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I just completed migrating an Azure VM to a new region. I did this by exporting the VM's disks to a storage account in the new region and then creating new disks based on those images and then a new VM in the new region.

Previously, the VM was able to access itself by using its own public IP address. Now, it's unable to do that using the new public IP address given to it in the new region.

Example: In the old region, the VM had a public IP of 192.0.0.1. In the new region, it has 192.0.100.1. In both regions it is on a VNET and has the VNET IP address 10.0.1.1.

Previously, the VM could access itself by connecting to 192.0.0.1, or by connecting to the public DNS name associated with its public IP. After migration, the DNS record was updated to point to the new IP address, and I waited the TTL period (1 hour) to ensure the old IP had expired out of caches. Now, however, the VM cannot access itself either by DNS, or by using its new direct public IP 192.0.100.1.

I tried adding a firewall rule to the NSG that allows all traffic from 10.0.1.1 to 192.0.100.1 but it did not change anything.

The use case for this is a Web API and its database running on the same server. The web API tries to connect to the database using its DNS name, which points to its public IP address.

The workaround I have done for now is to just add the DNS name for the SQL server to the HOSTS file and point it at 10.0.1.1. However, this doesn't explain the change in behavior.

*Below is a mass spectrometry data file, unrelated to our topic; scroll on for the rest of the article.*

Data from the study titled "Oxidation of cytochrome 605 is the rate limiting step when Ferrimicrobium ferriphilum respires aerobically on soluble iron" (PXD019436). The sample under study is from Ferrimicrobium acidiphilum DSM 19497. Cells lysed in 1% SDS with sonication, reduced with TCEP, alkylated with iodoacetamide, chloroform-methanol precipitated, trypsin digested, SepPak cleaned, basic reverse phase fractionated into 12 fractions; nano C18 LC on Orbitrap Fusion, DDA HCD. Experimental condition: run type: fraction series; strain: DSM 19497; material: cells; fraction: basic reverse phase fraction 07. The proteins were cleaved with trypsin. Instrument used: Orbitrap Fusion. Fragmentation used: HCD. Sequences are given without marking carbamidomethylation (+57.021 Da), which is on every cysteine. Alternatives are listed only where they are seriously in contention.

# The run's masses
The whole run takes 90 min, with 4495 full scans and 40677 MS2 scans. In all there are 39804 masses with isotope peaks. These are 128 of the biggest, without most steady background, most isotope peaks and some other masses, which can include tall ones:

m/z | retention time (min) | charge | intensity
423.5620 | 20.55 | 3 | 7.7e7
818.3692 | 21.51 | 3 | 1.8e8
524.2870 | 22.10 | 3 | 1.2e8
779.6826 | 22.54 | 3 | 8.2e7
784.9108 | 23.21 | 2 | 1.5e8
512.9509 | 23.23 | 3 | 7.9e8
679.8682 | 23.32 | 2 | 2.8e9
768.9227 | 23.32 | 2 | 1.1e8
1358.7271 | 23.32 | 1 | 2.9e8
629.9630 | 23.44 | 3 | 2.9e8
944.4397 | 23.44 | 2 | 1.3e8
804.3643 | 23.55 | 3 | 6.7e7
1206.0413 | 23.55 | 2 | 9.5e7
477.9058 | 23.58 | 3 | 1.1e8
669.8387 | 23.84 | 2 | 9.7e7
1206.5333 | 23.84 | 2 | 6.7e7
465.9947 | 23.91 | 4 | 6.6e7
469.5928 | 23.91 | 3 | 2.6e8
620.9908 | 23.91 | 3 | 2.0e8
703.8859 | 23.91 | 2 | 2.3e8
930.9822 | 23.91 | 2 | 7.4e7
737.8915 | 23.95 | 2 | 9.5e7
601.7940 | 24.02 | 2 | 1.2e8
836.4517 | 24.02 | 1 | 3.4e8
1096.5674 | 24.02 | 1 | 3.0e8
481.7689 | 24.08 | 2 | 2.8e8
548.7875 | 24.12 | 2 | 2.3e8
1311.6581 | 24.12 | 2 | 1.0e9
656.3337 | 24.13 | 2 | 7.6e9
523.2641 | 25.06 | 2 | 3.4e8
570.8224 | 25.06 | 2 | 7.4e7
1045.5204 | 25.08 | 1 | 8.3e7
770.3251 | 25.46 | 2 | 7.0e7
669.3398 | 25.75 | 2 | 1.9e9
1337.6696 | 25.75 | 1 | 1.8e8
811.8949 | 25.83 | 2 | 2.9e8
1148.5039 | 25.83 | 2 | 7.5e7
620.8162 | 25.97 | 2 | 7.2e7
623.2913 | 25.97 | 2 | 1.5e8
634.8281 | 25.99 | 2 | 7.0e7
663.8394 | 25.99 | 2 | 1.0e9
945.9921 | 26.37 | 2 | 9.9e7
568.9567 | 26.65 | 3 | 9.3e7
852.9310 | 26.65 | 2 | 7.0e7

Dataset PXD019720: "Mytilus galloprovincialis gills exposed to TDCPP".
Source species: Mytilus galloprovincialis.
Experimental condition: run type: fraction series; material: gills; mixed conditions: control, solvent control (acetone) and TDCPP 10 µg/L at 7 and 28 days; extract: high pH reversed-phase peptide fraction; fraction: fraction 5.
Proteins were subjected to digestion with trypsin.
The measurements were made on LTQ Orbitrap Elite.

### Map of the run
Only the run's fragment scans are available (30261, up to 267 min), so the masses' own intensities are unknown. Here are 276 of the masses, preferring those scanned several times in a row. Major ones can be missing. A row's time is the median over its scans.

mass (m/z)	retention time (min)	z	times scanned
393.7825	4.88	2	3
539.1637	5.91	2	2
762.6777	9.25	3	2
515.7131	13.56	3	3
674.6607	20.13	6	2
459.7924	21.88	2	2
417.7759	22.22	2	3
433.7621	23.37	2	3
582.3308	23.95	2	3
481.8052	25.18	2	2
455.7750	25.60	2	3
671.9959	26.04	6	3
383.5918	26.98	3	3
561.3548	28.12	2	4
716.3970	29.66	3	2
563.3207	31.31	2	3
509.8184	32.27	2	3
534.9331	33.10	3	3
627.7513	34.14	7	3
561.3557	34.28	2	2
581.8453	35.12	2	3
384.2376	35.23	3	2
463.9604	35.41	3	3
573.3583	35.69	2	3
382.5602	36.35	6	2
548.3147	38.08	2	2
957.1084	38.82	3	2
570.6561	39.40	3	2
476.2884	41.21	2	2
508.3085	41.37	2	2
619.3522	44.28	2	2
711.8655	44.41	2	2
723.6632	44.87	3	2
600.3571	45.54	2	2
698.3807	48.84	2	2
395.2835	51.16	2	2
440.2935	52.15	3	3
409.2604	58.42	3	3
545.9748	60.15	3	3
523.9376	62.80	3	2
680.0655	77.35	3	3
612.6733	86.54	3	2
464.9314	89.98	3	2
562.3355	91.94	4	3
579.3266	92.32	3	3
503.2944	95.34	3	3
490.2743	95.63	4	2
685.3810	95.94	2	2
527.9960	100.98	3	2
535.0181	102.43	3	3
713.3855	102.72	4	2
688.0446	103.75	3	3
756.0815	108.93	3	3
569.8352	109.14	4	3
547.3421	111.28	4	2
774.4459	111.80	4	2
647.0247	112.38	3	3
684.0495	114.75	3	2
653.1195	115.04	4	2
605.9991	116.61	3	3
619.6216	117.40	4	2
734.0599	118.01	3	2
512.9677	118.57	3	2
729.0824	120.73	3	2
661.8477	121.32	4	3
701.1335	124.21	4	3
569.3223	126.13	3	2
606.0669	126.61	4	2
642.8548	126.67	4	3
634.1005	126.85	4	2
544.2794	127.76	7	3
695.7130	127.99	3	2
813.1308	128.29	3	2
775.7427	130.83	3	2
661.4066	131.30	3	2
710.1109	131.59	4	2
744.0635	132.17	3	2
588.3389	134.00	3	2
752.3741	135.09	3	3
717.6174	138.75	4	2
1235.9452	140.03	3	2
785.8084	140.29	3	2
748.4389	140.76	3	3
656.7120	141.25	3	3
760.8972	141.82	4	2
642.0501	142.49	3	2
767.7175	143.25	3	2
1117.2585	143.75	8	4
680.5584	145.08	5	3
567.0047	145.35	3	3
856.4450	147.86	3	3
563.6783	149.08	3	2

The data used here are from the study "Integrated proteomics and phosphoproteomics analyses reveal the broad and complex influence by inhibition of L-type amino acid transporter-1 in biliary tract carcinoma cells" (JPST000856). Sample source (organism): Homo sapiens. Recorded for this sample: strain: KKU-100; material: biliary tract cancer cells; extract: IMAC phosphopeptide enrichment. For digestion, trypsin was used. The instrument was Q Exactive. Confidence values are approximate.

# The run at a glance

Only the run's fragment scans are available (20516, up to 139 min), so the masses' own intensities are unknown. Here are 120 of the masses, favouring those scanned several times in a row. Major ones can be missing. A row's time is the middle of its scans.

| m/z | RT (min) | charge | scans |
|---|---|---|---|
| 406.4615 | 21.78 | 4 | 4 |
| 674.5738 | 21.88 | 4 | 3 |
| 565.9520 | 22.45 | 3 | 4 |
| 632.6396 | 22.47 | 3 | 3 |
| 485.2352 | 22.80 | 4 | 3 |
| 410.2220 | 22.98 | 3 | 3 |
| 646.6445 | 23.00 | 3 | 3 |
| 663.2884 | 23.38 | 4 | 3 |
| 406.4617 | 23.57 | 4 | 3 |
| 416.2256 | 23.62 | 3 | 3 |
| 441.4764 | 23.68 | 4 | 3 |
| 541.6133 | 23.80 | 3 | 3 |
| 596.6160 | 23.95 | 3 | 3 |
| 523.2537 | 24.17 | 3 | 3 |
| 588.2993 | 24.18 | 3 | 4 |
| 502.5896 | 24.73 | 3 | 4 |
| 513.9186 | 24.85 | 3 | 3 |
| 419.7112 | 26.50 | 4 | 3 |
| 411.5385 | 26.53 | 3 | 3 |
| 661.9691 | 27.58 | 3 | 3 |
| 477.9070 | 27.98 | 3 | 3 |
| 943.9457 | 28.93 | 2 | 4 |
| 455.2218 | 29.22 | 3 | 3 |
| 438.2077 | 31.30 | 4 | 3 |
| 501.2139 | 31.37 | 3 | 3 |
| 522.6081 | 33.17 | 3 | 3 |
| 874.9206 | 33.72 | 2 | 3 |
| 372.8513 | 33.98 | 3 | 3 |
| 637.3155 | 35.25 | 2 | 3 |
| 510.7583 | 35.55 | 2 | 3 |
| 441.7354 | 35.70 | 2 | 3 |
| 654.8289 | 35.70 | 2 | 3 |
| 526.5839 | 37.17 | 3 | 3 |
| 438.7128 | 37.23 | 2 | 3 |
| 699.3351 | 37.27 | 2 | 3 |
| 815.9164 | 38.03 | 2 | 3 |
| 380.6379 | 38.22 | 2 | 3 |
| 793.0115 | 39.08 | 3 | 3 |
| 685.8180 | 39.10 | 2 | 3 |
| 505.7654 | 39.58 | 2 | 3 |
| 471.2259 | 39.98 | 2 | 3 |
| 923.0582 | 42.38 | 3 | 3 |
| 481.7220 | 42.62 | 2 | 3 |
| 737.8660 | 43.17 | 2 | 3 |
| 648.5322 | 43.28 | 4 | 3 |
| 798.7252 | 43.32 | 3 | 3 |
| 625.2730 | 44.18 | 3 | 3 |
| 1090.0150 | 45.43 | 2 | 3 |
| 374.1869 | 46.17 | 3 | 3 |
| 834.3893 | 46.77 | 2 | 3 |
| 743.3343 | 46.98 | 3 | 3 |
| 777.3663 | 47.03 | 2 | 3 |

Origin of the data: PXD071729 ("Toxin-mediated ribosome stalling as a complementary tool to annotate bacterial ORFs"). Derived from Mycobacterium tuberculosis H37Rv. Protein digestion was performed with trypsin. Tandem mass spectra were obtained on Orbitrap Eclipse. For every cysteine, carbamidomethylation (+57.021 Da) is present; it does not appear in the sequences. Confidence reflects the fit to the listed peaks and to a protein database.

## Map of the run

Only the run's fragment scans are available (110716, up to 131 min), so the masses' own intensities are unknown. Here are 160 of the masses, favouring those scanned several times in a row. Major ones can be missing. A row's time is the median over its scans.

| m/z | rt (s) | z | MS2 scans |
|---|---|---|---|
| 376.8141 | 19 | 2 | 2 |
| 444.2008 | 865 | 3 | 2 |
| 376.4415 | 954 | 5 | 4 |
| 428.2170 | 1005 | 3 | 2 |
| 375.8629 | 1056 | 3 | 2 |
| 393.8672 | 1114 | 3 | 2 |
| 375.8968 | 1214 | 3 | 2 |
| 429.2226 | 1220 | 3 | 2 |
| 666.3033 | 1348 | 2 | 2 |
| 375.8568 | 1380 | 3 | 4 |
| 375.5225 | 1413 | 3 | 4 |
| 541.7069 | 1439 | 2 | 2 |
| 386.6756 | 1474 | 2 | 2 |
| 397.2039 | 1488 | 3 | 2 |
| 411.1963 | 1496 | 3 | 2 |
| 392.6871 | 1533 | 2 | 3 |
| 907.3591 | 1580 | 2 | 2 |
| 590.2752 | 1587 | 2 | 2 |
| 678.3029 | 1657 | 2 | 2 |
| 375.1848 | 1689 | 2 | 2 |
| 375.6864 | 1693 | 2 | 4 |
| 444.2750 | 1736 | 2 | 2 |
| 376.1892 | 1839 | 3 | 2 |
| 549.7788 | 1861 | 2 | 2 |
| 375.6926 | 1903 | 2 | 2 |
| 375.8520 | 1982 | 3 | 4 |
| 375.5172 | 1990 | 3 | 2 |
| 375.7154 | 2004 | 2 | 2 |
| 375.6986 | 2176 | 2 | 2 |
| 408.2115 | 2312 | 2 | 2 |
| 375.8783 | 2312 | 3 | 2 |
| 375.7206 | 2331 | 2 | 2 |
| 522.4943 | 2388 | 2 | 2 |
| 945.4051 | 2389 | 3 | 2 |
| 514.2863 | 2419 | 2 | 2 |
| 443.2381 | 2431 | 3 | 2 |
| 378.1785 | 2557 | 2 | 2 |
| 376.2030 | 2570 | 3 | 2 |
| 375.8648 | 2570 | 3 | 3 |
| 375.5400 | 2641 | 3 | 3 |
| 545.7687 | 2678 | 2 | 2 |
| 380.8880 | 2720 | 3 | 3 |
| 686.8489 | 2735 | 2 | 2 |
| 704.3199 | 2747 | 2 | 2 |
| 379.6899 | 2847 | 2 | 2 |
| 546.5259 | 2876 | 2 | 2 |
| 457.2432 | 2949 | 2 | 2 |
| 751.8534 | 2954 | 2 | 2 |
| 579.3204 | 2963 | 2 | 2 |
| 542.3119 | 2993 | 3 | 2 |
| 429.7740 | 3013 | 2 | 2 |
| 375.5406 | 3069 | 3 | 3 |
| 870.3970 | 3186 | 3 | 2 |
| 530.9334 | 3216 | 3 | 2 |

Question: Why can't the VM access itself via its public IP (when it used to be able to)? Can I make any changes to the network configuration or firewalls to make this work again?

  • I suppose you could find a way to make it work, but doesn't that result in extra network charges? – Michael Hampton May 5 '19 at 16:56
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Some things that you can try.

Option 1: Look at the effective security rules in the VMs NIC, maybe you have a NSG at the vnet/subnet level and at the VM level.

Option 2: Create a virtual machine in the same subnet and try sending some packages using the ICMP protocol.

Option 3: Go to the Network Watcher > IP flow verify, you can troubleshoot sending some packages to the VM.

Option 4: In the virtual machine options there is a redeploy option, sometimes that could solve the connectivity problems.

Regards
Victor Villar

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I managed to resolve this by creating a new inbound rule on the NSG with the public IP of the server set as it's source and then of course the relevant port in question.

Hope this helps someone!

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